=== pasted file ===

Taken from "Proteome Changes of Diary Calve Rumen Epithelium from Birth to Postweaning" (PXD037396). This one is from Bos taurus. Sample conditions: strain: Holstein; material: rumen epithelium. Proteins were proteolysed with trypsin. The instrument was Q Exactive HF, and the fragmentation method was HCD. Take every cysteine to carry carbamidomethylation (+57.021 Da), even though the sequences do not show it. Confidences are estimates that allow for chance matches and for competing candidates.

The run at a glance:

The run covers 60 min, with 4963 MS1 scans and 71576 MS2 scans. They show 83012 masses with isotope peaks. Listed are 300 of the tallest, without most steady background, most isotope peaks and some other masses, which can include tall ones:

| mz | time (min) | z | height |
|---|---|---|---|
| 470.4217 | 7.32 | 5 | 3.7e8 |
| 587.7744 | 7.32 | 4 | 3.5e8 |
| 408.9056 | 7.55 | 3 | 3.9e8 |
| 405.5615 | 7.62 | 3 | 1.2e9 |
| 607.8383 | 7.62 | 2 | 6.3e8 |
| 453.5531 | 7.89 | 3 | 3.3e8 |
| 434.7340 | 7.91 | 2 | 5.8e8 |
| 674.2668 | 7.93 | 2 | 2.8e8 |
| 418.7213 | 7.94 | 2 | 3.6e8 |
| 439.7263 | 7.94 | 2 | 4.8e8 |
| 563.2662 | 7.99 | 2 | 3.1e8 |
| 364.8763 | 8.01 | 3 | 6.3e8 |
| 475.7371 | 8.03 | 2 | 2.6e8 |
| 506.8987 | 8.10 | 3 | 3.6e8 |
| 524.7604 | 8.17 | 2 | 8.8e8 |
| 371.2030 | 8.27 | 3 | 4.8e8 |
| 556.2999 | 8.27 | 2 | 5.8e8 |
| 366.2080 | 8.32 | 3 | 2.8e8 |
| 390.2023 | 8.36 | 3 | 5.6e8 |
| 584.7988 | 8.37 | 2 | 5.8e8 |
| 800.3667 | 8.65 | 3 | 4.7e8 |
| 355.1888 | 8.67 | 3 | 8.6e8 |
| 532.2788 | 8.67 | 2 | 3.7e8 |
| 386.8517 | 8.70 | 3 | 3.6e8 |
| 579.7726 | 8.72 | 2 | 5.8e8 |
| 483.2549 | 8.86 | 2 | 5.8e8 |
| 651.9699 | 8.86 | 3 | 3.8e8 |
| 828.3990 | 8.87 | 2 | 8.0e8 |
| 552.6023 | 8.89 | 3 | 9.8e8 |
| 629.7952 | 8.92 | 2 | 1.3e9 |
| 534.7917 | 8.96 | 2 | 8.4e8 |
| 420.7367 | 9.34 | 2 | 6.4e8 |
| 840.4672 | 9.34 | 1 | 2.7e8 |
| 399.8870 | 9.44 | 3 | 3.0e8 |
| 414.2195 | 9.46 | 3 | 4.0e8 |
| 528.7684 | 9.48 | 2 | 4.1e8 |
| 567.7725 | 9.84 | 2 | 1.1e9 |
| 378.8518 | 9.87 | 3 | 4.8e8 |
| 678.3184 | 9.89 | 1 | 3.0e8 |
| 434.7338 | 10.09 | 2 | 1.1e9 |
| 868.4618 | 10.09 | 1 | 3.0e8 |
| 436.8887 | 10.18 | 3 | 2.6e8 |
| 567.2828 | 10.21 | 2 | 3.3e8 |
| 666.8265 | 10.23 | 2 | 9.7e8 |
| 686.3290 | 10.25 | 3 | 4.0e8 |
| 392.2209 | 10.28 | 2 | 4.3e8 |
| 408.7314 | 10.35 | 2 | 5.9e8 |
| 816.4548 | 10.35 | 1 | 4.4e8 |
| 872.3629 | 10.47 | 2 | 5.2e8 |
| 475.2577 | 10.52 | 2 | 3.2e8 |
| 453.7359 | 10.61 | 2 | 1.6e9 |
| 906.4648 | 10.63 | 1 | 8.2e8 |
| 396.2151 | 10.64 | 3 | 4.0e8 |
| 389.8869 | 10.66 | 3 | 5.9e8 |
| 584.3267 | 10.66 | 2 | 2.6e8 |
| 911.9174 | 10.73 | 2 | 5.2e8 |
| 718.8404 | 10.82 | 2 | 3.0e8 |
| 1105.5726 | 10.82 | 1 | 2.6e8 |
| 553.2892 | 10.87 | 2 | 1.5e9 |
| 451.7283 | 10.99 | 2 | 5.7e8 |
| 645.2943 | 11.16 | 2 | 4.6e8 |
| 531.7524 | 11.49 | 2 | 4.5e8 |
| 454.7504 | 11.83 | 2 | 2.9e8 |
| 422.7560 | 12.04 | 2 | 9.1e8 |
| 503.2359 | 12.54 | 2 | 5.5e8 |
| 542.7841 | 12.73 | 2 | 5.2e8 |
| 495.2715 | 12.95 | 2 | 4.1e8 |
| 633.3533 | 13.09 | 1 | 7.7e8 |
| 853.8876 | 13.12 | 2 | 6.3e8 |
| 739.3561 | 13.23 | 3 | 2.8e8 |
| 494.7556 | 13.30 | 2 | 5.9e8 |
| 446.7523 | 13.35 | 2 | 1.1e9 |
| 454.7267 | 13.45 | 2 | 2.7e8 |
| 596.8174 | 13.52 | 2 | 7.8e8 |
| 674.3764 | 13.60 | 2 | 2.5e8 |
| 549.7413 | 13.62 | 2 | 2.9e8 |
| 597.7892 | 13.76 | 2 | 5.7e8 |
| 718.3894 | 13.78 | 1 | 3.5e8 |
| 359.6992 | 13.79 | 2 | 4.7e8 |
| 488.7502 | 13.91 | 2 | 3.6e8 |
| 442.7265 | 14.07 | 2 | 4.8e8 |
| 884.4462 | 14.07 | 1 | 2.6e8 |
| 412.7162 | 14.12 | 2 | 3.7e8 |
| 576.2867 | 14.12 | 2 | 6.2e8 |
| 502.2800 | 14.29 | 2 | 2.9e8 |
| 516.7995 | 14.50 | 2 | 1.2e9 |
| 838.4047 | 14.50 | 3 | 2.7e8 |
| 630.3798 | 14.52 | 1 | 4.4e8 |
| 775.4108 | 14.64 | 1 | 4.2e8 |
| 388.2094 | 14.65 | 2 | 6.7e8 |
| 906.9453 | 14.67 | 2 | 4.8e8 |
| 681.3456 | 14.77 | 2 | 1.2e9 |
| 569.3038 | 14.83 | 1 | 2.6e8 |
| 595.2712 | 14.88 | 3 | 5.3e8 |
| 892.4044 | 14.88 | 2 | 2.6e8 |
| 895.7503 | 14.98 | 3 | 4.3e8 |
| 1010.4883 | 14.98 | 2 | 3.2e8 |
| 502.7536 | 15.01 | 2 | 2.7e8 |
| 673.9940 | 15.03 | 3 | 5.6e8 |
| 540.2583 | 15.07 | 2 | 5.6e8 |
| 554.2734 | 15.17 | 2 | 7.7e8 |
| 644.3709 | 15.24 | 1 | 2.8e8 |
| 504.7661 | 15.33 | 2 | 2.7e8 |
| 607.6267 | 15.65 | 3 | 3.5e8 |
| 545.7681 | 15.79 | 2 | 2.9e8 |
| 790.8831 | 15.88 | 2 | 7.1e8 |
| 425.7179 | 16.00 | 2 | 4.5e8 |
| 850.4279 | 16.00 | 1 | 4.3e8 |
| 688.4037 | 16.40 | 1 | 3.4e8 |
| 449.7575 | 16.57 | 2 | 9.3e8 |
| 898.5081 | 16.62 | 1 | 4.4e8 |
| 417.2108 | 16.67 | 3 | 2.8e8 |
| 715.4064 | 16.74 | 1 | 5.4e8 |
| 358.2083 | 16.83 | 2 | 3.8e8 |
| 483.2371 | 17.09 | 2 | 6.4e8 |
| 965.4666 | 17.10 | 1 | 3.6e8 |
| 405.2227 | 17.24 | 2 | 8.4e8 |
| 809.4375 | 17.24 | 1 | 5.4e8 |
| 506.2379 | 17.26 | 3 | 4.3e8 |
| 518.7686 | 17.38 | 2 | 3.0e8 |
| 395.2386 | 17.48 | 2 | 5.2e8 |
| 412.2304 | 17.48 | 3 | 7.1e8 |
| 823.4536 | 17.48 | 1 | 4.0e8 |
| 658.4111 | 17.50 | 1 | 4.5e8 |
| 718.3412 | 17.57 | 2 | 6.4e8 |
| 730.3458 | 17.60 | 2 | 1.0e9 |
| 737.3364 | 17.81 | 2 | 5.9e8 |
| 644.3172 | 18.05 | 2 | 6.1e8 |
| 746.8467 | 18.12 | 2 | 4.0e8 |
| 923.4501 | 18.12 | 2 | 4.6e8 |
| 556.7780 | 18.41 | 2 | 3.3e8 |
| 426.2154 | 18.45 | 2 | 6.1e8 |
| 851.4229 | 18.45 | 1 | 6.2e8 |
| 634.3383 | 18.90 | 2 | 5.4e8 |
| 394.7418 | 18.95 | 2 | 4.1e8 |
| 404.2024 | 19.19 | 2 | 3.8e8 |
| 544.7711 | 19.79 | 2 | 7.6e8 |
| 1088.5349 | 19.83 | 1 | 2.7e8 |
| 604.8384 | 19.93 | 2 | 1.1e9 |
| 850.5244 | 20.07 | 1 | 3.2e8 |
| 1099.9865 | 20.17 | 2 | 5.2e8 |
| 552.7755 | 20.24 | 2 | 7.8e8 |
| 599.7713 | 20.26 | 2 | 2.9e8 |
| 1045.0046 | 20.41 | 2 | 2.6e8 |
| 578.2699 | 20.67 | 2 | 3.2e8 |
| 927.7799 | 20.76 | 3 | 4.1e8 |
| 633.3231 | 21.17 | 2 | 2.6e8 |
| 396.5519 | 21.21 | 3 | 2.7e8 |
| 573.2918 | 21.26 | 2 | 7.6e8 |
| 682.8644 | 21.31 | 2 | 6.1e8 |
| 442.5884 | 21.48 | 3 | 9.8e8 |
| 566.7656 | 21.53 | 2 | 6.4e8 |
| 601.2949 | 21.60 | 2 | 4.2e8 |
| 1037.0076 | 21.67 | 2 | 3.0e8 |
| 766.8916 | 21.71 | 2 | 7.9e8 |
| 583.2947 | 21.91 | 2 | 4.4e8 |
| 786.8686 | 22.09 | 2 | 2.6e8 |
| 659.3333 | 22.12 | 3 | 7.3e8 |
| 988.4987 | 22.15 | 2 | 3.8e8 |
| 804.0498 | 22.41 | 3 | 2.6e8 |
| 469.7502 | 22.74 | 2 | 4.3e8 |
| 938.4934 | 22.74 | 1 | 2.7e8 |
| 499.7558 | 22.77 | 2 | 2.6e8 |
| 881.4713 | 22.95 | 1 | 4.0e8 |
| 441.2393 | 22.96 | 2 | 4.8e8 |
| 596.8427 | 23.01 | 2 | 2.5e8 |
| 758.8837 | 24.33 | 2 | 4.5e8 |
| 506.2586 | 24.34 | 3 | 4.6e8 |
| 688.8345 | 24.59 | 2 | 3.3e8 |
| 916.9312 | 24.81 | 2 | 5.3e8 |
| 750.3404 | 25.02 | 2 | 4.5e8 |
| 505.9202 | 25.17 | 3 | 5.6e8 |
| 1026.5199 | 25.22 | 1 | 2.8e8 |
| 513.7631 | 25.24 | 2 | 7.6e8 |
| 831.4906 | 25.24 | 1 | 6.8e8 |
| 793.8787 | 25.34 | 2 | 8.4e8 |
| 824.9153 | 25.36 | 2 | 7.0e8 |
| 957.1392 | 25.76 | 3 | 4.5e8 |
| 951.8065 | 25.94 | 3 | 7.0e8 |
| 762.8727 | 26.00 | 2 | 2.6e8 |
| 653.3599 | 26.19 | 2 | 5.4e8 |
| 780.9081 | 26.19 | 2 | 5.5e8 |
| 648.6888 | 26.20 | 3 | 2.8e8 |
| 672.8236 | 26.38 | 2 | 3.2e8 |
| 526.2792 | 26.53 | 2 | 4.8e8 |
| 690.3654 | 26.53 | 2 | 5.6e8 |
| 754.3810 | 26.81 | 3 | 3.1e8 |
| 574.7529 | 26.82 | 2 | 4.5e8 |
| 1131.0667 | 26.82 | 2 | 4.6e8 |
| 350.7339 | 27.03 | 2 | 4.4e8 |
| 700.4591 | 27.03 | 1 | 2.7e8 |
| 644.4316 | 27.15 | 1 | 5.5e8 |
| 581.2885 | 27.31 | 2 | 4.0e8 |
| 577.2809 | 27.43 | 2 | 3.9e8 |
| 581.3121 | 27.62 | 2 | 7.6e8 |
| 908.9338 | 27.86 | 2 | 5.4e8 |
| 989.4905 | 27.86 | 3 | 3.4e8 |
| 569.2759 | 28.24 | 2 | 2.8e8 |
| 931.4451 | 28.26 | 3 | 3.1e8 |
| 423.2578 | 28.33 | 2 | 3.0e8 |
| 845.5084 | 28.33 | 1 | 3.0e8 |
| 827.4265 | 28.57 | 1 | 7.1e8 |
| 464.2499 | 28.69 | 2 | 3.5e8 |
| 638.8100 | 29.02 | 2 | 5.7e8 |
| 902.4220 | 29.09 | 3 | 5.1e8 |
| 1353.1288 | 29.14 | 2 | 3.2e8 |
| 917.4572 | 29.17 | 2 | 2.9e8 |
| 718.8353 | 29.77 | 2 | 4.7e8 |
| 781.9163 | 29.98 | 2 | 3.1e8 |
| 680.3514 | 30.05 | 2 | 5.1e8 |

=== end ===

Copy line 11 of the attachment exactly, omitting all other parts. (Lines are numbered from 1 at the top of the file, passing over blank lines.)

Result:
| 453.5531 | 7.89 | 3 | 3.3e8 |